The original structure has undergone a number of restoration works. In 1695 after the French attack (by troops of De ville roy) the building suffered immense damage. It was immediately thereafter restored. By the early 19th century the structure required restoration due to wear and tear – mainly on the statues adorning the building. In the 1840s another restoration work entailed the beautification of the façade with over 200 little statues of the Dukes and Duchesses of Brabant from 6th century A.D. to the 16th century. The Duchy of Brabant consisted of the Flemish Brabant, Walloon Brabant, Antwerp, Brussels and the Dutch province of North Brabant during the Roman times. It has numerous sculptures on its sides. Ornate and beautiful, the tower has a overpowering presence in the square.
That was a little note on the history of the place. It is a great experience even today. The Grand Place is a obvious stop in Brussels for a tourist. The details of how to get around Brussels are given here.
The Expo’1958 was an important event for Belgium. Apart from the Expo itself , it gave the country an amazing structure – the Atomium. This underlying messages are those of progress, modernity, universalism and happiness.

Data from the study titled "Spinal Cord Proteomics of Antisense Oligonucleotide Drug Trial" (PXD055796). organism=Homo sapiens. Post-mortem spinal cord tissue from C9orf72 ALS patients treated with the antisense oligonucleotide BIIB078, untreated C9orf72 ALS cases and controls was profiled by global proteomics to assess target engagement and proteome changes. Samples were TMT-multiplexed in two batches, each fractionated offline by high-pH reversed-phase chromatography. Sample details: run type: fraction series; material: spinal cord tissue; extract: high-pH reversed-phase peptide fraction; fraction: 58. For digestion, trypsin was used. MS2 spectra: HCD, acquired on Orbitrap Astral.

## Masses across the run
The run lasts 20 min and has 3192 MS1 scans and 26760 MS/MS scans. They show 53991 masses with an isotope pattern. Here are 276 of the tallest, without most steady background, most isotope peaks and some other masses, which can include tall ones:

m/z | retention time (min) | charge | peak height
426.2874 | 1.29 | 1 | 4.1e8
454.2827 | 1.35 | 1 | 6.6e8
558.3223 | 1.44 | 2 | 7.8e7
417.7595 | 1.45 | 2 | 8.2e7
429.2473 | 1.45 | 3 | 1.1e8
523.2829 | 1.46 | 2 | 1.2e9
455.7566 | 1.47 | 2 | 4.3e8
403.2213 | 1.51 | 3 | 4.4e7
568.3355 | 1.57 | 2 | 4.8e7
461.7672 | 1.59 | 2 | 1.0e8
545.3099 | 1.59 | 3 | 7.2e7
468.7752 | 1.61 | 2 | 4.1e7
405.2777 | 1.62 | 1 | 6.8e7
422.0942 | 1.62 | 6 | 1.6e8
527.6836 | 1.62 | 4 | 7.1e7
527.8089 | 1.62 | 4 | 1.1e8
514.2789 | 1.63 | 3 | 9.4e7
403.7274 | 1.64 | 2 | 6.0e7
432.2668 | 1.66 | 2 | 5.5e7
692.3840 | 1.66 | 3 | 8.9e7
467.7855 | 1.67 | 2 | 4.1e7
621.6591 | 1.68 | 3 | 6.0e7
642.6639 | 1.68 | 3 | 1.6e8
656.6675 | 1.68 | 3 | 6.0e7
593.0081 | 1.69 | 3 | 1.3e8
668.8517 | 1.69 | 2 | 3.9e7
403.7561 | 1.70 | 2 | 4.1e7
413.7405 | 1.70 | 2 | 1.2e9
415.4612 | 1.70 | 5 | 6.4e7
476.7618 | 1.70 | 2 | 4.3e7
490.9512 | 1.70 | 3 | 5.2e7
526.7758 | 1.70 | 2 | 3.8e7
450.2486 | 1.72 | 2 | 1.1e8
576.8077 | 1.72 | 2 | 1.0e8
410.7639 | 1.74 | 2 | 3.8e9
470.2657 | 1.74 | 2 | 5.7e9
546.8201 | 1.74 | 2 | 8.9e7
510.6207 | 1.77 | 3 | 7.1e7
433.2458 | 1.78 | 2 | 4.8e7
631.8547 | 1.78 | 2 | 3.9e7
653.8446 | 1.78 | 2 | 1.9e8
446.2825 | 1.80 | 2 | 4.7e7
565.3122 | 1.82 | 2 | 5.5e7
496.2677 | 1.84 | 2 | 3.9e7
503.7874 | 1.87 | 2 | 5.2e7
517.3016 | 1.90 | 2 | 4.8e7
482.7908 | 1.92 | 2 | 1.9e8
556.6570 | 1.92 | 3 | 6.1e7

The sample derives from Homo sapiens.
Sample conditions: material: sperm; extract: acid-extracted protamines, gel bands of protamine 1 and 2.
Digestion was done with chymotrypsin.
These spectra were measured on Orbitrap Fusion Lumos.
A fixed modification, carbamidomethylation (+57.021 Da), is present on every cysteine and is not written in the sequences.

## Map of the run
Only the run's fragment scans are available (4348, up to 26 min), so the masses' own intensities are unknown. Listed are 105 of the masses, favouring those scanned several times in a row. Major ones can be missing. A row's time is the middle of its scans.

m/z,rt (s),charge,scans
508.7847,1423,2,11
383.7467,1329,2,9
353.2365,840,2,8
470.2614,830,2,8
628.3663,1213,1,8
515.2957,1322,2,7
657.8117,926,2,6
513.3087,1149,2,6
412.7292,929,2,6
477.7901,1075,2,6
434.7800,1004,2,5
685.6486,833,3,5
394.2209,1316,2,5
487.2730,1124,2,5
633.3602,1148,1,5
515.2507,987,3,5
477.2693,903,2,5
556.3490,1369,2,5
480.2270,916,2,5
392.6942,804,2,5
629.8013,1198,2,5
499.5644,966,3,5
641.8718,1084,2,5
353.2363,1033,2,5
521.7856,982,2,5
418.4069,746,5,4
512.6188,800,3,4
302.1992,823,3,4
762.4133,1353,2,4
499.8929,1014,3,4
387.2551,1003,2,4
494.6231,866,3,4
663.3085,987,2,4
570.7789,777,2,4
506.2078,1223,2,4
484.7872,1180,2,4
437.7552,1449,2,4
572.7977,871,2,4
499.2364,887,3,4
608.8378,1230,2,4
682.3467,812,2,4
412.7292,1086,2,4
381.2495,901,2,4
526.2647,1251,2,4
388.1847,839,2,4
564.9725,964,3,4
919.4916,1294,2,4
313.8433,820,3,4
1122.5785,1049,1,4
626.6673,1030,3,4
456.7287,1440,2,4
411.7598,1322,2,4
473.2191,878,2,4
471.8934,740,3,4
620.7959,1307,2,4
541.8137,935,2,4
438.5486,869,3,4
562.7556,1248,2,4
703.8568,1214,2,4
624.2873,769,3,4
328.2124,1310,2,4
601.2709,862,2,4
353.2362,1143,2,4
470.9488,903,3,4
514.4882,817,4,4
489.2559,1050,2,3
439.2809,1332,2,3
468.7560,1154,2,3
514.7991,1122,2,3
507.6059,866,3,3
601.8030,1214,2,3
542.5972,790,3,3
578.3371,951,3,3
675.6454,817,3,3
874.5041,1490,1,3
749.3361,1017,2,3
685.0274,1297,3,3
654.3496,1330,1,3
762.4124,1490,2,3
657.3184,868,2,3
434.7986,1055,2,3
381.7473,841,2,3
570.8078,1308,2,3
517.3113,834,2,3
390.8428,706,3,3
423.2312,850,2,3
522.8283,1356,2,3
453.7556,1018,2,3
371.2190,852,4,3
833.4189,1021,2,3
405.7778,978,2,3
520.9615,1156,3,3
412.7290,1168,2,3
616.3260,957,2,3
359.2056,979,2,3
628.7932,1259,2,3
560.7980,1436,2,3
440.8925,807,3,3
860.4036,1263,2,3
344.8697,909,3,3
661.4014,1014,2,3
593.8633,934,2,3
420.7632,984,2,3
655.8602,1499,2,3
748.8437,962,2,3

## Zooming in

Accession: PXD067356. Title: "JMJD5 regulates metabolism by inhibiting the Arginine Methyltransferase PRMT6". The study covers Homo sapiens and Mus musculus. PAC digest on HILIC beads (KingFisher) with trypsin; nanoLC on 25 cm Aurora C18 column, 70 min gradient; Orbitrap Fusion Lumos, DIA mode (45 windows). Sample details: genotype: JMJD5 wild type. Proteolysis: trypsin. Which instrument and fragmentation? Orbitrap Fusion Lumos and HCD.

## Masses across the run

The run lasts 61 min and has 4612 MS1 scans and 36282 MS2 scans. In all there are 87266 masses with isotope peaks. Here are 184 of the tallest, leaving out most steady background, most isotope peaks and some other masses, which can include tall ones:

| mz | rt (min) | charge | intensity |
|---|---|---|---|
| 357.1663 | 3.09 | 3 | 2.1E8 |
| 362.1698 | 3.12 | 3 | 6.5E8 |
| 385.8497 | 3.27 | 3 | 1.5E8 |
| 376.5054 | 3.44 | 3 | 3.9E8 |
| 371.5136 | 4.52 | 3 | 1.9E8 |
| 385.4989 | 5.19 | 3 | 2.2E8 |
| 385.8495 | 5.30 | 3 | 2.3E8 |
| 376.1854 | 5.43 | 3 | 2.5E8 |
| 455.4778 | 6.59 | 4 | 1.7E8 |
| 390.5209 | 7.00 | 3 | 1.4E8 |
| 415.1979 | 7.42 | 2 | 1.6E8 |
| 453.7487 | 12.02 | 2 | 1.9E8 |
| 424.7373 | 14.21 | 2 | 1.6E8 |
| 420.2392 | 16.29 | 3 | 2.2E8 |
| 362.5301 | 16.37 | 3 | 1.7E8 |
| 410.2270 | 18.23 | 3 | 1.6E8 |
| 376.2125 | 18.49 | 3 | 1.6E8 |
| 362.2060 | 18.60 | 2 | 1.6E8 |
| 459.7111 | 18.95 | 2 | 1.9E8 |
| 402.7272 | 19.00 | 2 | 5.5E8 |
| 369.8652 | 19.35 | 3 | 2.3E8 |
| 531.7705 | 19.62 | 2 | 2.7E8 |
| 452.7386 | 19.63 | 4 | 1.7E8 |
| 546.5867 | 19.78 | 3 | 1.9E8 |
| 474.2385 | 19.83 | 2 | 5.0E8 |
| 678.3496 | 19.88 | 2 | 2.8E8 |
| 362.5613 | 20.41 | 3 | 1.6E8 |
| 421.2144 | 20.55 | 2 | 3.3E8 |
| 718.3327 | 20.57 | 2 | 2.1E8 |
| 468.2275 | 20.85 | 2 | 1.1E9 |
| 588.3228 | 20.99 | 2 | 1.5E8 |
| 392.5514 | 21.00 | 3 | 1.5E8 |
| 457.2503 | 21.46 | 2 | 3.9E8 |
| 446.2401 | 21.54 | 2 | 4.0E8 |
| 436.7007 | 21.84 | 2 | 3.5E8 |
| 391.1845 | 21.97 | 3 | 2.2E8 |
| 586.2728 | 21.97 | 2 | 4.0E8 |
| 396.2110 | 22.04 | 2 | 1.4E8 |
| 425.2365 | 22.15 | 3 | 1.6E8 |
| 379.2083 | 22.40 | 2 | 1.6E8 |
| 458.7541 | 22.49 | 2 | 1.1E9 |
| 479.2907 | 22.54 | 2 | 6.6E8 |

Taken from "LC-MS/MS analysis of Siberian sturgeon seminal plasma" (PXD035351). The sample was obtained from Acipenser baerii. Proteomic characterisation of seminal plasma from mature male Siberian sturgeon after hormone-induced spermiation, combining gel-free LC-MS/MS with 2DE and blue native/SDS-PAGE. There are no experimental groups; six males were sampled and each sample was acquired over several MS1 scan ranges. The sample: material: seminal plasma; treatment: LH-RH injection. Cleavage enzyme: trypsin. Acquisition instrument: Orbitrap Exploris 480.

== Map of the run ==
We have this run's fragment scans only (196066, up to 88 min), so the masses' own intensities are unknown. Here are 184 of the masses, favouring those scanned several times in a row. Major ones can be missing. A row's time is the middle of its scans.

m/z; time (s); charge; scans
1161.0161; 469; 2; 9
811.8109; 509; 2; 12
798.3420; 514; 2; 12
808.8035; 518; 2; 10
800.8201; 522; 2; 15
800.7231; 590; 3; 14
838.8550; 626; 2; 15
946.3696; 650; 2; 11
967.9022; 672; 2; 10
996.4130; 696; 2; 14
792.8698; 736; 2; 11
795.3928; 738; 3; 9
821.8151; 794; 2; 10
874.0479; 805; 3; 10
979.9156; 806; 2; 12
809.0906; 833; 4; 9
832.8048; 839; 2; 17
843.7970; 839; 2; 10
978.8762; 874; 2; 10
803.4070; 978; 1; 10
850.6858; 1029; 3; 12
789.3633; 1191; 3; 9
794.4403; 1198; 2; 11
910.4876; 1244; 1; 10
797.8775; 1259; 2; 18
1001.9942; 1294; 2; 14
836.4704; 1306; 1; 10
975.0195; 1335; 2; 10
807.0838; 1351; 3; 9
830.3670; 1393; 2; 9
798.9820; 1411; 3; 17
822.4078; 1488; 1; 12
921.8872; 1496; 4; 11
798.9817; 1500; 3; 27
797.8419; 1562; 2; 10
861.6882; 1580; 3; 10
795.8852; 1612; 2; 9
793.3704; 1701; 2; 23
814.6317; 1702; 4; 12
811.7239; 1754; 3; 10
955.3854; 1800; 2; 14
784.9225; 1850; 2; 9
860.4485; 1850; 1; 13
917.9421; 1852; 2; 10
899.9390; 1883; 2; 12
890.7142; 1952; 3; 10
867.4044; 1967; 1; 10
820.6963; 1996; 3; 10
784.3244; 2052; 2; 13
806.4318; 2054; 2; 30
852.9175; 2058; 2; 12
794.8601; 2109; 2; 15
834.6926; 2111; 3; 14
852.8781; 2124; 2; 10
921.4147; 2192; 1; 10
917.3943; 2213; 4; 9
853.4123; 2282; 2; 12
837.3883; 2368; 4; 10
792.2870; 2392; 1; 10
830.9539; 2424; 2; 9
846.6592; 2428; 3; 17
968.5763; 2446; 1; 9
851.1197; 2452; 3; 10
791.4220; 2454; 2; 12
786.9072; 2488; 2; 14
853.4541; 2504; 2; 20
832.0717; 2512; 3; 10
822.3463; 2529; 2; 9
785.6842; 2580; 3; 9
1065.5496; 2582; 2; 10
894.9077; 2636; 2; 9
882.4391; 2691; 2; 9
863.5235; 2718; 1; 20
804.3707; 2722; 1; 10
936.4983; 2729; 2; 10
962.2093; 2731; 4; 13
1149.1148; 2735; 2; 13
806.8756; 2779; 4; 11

To commemorate the 50th year of expo ‘58, a number of events and exhibitions are being organized at the Atomium between April 17th and October 19th 2008. To house some of these events, a temporary structure called the “Pavilion of happiness” is being set up. The idea is to represent the spirit of 1958 but with materials having relevance to 2008. It should also do justice to the existing atom shaped structure. Thus choice of building material is quite novel and would immediately pique one’s interest. The focus was on environmentally friendly and reusable material without any wastage. It is made of 43,000 beer crates (obviously Belgian). There are metal frameworks supporting the roof. The crates would function as building blocks.
Shown above is the exterior of the Pavilion of Happiness and below is the beautiful interior.
The exhibitions and film screenings would show the history of previous World fairs and stress what the Atomium symbolizes.
The noted attractions would be the exhibition dedicated to Lucien De Roeck along with the Star (called “the star of Lucien De Roeck), the symbol of Expo’58. The entire area from Blvd. du Centenaire, the Atomium Square and the Place Louis Steens would have panels representing the star of De Roeck and pictures from the Expo’58. The Walk along the Pavilions, fireworks, concerts, dances etc. are on the anvil. The ball is slated for the August 15th weekend. The films will focus on documentaries/short films and some ‘50s American and French films among others. The Pavilion of temporary happiness will be open from April 18th to October 19th daily. It would be open from 10 A.M. to 7 P.M. with the ticket counter closing at 6 P.M. On Thursdays it will be open from 10 A.M. to 10 P.M. with the counter closing at 9 P.M.